[LIS] What sort of preparations do you make before performing a live set?
[SK] For concerts, I take my set of machines with which I will play down from the rest of my studio and I reconnect separately, to get closer to the conditions of the concert. Then I play my set and optimize it until it’s right. I record these repetitions and I listen to them with headphones during my trips when I go to a concert. I need to stay in contact with the set not to be confused or exceeded by it on the d-day, and it gives me more ideas of how to play. There are many things to remember. There are “drawer” sequences everywhere with sounds that will play or be modified if these sequences are deployed. On some parts, the sequencer of a machine can take control over the one of another machine, or respond to some information. It requires great concentration because everything is moving.
[LIS] What is your set-up like?
[SK] My current set consists of three Elektron’s boxes, an Octatrack, a Machinedrum and a Monomachine, a computer and its sound card, a small analog mixer that merge each outputs. This is a small set, but very capable.
[LIS] How much of the set is spontaneous vs thought out?
[SK] I thought and built my current set for concerts to be as flexible as possible. I drive and develop all intuitively and spontaneously. I am guided by my feelings and by what comes out of the machines, there is interaction between them and me. They can react in specific ways, but according to the direction in which I take them, lots of unexpected and surprising things happen; and I love that. My set speaks to me, I listen. It sends me signs, it tells me when it is time to change the pattern, if you must trigger a particular sequence, it could be a sound that began playing in a strange way that invites me to focus on it and push it into the way it told me, something like this.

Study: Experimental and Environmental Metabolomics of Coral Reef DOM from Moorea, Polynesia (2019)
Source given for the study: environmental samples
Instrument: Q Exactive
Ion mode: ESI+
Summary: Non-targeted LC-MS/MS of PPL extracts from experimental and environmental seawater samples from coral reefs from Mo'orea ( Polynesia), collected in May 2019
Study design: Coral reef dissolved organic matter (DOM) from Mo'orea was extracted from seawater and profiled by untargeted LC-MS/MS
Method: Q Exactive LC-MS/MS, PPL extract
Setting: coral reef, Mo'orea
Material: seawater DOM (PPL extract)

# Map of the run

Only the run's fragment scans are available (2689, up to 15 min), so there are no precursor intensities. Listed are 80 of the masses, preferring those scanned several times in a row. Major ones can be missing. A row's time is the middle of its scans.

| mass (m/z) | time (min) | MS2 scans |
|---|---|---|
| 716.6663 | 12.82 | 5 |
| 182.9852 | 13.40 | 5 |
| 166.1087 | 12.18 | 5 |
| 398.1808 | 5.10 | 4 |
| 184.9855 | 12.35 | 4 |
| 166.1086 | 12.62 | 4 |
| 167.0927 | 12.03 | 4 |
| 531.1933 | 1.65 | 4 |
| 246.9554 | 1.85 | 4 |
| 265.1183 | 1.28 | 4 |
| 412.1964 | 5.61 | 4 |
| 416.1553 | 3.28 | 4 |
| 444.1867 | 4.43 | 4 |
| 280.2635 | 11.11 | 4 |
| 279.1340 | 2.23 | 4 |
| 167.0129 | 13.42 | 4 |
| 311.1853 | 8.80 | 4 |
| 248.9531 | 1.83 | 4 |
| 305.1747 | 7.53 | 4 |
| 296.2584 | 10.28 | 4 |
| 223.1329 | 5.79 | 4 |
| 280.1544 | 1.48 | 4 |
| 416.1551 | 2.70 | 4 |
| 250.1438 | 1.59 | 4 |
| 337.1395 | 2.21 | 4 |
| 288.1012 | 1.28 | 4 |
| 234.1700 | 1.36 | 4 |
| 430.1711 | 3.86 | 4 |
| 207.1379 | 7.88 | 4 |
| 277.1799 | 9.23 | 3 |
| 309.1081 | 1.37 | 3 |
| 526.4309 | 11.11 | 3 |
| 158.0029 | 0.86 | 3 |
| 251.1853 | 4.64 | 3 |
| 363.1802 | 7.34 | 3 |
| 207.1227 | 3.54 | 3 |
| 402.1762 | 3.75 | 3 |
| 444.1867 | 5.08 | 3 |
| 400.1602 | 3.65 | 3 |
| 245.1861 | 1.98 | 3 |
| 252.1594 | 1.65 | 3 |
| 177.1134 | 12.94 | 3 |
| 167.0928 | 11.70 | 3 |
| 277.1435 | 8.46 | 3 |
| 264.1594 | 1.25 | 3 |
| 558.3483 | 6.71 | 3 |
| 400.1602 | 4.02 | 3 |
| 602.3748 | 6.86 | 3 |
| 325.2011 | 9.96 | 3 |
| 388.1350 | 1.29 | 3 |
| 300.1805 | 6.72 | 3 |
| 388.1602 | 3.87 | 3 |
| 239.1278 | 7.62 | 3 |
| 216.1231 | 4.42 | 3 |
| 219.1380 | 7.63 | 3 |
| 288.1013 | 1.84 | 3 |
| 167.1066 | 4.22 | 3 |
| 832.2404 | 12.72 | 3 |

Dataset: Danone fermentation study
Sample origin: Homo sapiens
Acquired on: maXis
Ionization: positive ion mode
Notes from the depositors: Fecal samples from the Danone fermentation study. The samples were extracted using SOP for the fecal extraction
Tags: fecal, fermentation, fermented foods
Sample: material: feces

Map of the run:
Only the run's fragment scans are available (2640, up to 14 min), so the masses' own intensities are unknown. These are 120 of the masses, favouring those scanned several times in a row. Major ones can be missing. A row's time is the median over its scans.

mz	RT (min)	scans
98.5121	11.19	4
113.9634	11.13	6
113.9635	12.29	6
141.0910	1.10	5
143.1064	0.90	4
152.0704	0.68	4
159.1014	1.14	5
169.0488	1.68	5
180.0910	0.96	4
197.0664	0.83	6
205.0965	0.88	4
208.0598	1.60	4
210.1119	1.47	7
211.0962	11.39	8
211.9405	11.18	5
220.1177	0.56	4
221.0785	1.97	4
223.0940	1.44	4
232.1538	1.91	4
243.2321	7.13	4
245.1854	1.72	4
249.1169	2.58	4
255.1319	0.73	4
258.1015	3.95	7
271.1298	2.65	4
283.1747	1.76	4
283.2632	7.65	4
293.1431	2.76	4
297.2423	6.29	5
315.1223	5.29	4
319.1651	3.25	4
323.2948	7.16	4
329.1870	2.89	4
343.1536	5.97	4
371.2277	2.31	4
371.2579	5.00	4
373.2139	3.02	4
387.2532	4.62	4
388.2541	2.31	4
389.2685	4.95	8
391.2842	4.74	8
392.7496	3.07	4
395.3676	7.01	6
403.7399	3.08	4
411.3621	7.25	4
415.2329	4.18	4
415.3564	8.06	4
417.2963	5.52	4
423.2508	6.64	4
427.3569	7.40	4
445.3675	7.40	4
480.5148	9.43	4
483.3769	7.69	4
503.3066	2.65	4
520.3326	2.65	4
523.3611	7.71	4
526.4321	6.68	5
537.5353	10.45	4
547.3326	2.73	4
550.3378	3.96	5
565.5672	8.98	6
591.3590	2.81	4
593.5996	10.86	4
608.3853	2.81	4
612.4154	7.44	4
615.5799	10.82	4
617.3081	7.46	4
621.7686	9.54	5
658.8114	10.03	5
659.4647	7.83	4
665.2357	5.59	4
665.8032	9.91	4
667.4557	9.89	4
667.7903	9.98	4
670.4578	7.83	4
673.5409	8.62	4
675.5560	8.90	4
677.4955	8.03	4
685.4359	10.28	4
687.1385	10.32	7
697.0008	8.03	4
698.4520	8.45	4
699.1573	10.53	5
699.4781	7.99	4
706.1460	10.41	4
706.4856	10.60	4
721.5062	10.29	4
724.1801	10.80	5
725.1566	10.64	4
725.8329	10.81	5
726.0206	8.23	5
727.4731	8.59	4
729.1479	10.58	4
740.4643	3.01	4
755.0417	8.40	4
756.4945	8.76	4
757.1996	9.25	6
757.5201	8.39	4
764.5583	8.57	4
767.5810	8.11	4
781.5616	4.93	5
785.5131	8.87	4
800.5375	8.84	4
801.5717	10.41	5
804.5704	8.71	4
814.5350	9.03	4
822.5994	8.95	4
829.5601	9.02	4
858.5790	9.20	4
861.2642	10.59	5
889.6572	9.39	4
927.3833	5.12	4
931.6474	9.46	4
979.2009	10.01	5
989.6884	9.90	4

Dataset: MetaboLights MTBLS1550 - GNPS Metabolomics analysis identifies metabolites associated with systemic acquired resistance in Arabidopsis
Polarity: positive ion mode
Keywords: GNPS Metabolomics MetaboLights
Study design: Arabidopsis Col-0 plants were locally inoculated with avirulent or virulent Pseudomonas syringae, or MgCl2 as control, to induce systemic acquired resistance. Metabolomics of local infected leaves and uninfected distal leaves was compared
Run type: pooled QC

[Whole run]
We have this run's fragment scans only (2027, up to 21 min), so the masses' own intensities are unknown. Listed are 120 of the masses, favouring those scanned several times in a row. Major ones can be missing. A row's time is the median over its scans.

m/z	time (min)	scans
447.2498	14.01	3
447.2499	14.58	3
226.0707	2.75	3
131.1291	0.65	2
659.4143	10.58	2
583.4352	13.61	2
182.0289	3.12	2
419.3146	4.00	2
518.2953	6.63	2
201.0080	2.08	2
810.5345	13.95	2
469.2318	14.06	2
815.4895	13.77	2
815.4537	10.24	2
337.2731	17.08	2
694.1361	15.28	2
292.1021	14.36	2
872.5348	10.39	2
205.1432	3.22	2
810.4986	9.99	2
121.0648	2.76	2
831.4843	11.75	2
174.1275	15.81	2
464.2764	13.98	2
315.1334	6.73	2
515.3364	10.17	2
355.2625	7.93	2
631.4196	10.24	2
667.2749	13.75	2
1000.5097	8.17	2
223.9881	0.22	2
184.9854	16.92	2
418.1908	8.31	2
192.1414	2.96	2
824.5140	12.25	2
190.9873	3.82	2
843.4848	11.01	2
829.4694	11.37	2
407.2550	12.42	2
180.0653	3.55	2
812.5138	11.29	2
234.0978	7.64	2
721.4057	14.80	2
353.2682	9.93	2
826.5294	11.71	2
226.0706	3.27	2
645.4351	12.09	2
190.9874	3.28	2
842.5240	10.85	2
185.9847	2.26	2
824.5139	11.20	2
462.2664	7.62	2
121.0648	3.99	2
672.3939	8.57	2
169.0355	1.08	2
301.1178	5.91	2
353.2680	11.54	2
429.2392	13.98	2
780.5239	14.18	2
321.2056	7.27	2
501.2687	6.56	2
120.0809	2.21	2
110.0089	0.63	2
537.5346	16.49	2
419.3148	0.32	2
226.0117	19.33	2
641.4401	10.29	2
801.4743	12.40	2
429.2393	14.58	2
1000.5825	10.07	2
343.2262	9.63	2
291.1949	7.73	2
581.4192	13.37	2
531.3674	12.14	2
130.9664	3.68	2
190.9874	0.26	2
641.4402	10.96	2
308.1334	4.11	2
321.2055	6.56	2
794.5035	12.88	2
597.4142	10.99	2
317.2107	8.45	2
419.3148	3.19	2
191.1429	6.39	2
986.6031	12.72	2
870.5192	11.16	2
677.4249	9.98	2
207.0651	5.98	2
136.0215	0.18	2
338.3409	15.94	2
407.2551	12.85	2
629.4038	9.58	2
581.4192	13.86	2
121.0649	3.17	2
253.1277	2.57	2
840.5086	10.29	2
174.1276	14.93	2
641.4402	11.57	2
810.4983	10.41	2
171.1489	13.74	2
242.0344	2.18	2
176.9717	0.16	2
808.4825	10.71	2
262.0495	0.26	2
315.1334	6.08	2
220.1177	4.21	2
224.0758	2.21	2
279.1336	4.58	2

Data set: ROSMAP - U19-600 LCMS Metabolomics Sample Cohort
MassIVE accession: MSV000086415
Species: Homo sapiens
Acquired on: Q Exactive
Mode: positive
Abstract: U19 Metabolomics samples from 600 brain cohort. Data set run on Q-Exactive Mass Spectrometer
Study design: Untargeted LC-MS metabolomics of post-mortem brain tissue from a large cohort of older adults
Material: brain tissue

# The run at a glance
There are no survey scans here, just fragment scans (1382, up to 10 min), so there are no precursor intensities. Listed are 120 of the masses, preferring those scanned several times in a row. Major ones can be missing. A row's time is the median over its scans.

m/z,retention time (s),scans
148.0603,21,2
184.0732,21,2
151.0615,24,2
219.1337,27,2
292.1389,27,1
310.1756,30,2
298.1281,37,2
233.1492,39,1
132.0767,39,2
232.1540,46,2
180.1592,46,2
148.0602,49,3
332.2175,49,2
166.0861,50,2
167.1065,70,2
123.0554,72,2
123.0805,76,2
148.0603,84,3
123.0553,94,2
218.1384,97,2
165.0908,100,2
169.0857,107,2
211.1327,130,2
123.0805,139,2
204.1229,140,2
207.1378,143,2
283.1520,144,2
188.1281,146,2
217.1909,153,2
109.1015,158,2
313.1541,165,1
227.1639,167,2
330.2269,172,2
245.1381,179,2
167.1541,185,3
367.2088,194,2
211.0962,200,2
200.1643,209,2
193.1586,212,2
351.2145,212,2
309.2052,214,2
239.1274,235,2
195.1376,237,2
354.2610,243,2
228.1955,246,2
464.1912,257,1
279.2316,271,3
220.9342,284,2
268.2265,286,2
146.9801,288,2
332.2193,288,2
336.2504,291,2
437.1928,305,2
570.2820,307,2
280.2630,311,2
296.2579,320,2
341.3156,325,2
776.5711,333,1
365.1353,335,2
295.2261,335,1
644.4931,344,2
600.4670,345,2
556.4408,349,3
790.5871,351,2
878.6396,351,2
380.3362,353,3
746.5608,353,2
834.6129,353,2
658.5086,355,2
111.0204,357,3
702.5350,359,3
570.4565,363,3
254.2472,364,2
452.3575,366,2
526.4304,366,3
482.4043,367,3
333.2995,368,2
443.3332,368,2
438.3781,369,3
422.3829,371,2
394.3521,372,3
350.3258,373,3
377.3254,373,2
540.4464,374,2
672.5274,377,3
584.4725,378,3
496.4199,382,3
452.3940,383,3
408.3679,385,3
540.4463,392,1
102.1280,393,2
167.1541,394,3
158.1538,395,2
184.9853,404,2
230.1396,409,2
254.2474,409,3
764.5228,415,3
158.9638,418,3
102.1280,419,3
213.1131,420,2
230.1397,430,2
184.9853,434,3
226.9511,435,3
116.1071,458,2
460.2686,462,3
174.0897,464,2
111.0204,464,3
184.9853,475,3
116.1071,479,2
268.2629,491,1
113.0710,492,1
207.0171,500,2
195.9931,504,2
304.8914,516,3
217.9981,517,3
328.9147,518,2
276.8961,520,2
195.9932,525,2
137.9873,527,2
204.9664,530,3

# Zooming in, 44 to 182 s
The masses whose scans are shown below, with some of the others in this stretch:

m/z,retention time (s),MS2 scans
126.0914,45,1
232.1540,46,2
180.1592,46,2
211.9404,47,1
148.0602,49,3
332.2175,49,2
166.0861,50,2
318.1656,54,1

[LIS] Any tips on making things easier for yourself to increase ease of flow?
[SK] I think I am not the right person to answer this question. On the contrary, I like my machines to surprise me and for this I work them to the core. I make sure that my machines complicate my life, I program them to be temperamental and my challenge is to tame them when they play.
[LIS] Any other sort of advice you may mention to someone curious, but perhaps intimidated by the leap to performing live?
[SK] There are plenty of interesting approaches to explore today, you’ll have to choose one and it will depend on the music you want to play. We must therefore think about how we want to work before embarking on the preparation of a set. Start with a minimal set, two machines for example. Work with it until you are comfortable with it and have a musical result that holds up. Think and compose the music you will play during concerts for concerts.
[LIS] Thank you Syl, for following your passion and producing such beautiful, and truly unique musical pieces of art; and for sharing this insight with us. Do you have any info about anything in the works for upcoming releases that you would like to share?
[SK] Thank you! And yes, I’m working on something. It should be out this Spring. Also, I will publish within the next months a new video live from the studio, it will be the sixth episode of my series named « Twinklings ».